Ensure there is a consistency of branding, colours and fonts with your corporate branding strategy. Will announcements be targeted to specific users based on user repository organisation? Is there content and applications that will change depending on their role?

Accessibility compliance

Your portal should be accessible to all publishers and end users including those with visual disabilities. International standards, Web Content Accessibility Guidelines (WCAG 2.0), exist to provide guidelines for web accessibility.

Are administration screens AA compliant? Is the core authoring experience AA compliant? Is there text accompanying images? Is the text easily readable against the background colour? 

3. Think about the technical aspects

Basic security

Your portal must be secure. It contains sensitive information that is privy to your organisation and specific users. Are the right standards and features in place to ensure that your organisation and employees’ information is fully protected?

Identity management

How will credentials be verified? Is the portal a good fit with your organisation’s approach to identity management? Does it integrate with Active Directory or Lightweight Directory Access Protocol (LDAP)? Having single sign-on to your portal is a big win and important for user adoption.

On-premises vs cloud

Everything from security policies surrounding your data to future organisational strategy might dictate whether you need to implement an on-premises solution, a fully managed hosted solution, a cloud-based solution or a hybrid solution.

Ensure you read the small print here, as the cloud and hosted versions of the same offering may have differences.

Demands on the internal IT team

Thinking ahead, what are the demands on your IT team to support the solution? Will you need to employ extra staff and or do you have in-house capabilities? This could significantly add to costs.

Platform requirements and compatibility with existing landscape

There are going to be some key platform requirements such as server setup, operating system and database system which need to be taken into account. There will also be hardware specifications and requirements around mobile devices, as well as software considerations. There may also be wider implications of compatibility with your main technology stack.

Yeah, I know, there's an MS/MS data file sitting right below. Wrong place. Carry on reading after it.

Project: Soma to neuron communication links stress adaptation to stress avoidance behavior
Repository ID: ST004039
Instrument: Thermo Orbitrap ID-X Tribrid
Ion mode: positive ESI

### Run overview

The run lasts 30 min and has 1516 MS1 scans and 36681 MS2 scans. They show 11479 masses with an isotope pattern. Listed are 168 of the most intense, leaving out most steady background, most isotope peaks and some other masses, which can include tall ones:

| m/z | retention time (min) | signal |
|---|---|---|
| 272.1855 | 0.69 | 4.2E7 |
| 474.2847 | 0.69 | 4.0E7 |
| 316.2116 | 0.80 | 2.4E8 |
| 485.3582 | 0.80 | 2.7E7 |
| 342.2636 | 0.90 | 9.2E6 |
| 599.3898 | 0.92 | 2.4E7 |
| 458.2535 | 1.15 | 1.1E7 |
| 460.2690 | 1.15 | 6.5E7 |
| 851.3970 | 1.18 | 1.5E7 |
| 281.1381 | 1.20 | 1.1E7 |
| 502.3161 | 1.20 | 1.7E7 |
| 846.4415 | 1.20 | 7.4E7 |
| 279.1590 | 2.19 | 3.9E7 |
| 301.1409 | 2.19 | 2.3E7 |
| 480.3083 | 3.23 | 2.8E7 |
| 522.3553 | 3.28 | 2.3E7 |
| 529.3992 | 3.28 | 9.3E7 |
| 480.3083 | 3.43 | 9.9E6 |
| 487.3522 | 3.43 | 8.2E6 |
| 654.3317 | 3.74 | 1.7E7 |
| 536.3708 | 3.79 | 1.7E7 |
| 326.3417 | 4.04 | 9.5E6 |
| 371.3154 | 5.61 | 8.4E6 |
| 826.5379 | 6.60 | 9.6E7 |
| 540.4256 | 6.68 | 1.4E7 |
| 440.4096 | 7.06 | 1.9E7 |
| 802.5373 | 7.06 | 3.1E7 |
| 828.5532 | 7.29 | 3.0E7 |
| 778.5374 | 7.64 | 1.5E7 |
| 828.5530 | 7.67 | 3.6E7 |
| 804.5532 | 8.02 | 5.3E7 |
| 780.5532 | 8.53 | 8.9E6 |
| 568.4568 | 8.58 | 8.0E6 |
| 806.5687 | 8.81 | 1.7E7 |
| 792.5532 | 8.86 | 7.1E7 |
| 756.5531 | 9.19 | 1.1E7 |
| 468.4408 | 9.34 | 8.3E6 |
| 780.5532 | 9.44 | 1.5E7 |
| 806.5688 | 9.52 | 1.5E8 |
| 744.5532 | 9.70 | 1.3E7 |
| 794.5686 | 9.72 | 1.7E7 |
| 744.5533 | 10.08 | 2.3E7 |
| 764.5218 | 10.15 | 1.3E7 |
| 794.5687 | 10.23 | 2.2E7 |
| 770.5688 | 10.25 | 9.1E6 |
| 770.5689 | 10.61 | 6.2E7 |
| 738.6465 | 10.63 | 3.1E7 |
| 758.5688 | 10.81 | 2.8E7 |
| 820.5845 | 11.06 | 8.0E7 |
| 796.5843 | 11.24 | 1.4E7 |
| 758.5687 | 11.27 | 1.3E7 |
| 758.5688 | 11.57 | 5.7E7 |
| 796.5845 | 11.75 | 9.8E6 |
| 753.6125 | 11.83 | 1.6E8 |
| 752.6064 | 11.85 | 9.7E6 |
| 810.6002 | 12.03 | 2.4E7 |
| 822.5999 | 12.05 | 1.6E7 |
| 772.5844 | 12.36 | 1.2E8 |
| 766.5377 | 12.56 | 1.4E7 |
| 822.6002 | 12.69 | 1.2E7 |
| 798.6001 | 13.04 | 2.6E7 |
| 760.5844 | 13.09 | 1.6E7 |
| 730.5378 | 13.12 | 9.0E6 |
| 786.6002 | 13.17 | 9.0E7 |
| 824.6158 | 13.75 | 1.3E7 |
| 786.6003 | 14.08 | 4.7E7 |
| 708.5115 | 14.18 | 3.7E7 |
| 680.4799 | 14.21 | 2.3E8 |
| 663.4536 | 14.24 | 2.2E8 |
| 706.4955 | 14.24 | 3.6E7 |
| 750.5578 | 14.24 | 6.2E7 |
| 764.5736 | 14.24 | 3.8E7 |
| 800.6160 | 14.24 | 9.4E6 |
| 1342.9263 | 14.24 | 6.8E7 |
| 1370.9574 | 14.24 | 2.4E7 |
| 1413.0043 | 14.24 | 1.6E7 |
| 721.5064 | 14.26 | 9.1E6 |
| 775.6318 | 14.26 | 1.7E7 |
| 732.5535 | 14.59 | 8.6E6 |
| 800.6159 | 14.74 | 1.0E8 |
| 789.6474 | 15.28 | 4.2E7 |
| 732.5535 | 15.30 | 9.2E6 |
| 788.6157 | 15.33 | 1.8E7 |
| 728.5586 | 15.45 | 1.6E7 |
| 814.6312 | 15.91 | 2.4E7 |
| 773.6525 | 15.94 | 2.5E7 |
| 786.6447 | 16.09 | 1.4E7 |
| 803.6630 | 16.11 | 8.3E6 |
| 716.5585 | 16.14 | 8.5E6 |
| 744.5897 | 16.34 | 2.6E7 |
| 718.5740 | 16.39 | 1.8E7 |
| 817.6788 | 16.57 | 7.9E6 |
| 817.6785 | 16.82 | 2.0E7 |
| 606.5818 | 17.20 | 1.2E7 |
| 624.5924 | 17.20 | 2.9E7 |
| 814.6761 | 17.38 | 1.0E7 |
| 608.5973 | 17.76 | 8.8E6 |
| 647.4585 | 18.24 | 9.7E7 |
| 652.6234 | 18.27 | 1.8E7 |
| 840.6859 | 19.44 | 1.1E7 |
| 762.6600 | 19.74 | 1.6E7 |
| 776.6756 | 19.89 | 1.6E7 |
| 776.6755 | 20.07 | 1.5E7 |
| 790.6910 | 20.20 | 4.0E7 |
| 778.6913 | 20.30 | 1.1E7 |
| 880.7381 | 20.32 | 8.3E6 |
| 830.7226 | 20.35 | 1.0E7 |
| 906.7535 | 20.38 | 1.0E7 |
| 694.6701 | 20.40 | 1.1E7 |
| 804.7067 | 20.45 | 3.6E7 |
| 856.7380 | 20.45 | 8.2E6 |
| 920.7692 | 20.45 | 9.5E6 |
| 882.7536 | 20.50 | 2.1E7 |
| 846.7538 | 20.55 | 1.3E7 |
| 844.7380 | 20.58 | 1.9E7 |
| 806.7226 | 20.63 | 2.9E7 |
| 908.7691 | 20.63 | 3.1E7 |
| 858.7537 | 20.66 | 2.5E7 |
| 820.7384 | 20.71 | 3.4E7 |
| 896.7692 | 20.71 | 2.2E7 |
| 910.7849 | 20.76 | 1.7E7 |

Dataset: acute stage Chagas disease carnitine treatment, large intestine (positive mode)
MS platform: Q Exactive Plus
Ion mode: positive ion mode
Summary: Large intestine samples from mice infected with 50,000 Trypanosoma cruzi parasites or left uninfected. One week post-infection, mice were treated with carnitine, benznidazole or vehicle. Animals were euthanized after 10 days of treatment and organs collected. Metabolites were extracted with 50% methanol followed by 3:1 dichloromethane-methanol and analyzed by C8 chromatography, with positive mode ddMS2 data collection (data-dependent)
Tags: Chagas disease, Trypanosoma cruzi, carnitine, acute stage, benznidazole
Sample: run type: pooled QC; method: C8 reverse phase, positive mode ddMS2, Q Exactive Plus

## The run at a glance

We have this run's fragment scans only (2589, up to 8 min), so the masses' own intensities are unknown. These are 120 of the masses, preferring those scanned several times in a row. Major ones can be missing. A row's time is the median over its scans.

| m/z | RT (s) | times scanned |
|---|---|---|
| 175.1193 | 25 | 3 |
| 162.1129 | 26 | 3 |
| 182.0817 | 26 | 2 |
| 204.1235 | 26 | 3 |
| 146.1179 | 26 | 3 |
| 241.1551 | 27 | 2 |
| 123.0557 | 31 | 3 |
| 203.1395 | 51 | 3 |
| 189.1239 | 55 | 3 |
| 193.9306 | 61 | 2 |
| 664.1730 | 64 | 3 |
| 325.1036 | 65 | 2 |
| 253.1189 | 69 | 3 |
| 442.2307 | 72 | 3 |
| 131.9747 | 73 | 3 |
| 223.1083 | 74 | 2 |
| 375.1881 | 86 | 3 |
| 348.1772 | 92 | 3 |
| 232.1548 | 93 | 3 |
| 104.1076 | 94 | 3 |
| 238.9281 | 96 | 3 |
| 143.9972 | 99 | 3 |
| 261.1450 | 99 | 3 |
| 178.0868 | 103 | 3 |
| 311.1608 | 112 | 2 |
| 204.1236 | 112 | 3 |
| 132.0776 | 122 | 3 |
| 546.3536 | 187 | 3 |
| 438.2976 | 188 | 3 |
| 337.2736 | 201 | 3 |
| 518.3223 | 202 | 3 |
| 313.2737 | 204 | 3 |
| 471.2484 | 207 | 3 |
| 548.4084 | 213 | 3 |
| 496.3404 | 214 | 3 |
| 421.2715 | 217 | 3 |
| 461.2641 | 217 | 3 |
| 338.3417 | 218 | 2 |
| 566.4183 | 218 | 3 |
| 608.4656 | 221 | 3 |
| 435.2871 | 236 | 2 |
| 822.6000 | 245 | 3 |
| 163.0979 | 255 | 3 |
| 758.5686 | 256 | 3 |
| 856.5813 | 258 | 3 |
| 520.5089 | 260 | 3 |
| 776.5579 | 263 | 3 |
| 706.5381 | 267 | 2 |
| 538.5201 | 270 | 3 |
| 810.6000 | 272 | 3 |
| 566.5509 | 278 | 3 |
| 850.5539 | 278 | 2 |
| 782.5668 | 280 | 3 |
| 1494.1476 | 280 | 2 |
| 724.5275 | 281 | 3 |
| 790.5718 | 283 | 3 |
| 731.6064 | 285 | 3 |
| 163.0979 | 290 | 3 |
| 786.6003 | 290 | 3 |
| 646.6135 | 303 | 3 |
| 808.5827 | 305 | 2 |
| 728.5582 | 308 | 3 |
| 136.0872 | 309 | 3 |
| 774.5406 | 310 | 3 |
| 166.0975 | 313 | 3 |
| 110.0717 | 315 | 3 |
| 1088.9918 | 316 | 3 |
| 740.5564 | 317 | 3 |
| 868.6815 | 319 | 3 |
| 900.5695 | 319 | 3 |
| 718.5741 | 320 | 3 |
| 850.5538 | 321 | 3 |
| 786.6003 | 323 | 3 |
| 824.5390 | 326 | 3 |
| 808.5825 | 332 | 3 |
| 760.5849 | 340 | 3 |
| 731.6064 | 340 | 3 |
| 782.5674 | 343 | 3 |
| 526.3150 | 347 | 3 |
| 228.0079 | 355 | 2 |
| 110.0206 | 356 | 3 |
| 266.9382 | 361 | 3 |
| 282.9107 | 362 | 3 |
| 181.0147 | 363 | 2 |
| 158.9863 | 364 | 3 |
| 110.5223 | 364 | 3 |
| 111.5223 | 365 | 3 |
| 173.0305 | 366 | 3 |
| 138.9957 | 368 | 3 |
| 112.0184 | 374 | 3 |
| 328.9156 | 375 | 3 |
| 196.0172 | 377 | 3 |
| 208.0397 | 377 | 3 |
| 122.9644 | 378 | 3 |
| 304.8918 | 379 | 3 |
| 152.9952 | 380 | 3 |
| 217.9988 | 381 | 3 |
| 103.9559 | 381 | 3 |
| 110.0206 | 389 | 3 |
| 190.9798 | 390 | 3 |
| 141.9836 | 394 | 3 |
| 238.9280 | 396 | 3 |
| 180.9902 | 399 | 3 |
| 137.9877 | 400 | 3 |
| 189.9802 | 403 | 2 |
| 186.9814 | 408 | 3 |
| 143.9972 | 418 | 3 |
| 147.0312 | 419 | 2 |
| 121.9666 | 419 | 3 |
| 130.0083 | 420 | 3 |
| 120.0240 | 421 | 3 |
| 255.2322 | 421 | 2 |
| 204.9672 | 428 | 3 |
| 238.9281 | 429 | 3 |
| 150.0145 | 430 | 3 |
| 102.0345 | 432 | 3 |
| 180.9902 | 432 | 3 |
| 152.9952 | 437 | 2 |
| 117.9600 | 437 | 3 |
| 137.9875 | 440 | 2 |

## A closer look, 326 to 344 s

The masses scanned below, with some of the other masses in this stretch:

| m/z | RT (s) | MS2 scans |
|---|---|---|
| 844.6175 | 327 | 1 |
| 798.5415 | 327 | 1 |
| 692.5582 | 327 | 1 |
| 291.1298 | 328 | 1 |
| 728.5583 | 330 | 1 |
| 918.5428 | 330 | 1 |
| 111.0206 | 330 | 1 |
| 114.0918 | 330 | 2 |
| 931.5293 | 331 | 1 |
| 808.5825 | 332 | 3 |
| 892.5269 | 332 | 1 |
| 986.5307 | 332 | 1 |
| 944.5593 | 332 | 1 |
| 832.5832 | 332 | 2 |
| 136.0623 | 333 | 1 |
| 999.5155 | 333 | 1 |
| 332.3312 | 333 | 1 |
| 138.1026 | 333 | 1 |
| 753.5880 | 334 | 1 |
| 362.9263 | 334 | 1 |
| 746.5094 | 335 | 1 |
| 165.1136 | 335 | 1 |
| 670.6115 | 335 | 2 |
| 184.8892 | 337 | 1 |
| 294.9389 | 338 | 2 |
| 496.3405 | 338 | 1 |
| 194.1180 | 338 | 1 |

Future technology roadmap

A portal needs to be fit for the future. Is it compatible with your organisation’s future technology roadmap? Are there future integrations to consider or new hardware that could have an impact?

Regulatory and legal considerations

If you’re working in a regulated industry like financial services, or if you’re a listed company, you’ll know there may be additional regulatory and legal considerations to take into account. Your IT team will probably be very aware of these, but involve your colleagues who handle risk management too if necessary.

Hosting and support agreements

If you’re going for a hosted solution, IT will need to review the hosting and support agreements to see if the right standards, security aspects, service levels and costs work for them. Does the portal come with failover protection in case of server outages?

Technical complexities in getting the solution deployed

Deployment, particularly for an on-premises solution, needs to be carefully planned. Is this easy or a huge complex operation? Think about infrastructure, costs, security (backups, updates etc.), access and software performance.

Any dependencies

Your portal should have the capability to integrate with other technologies already in your organisation such as a CRM, ERP, HR system, collaboration solution, document management system or specialised industry software such as the Synergetic Management System for schools.

Will you simply link to it, embed the functionality into your portal or undertake backend integration to surface specific data into your portal? You need to consider both the resources required to build integrations and the resulting value for end users and the business benefits.

Tip: Due to resource and time restrictions, you may opt for a phased approach, with certain integrations built at a later stage post launch. This will allow you to gather feedback on whether the end user believes that such an integration is worthwhile, as well as to launch the solution faster.

Next Steps

Finding the right web portal software for your organisation requires a well thought out planning process. Get insights on choosing the right solution for your needs in our web portal evaluation guide.

We share insider tips we've gained from years of working with 1000+ organisations including Volkswagen, Target and the Fair Work Ombudsman.

We take you through the entire process of successfully choosing and implementing a new portal solution that truly provides value for your audience.

Web Portal Software Guide - Features and Capbilities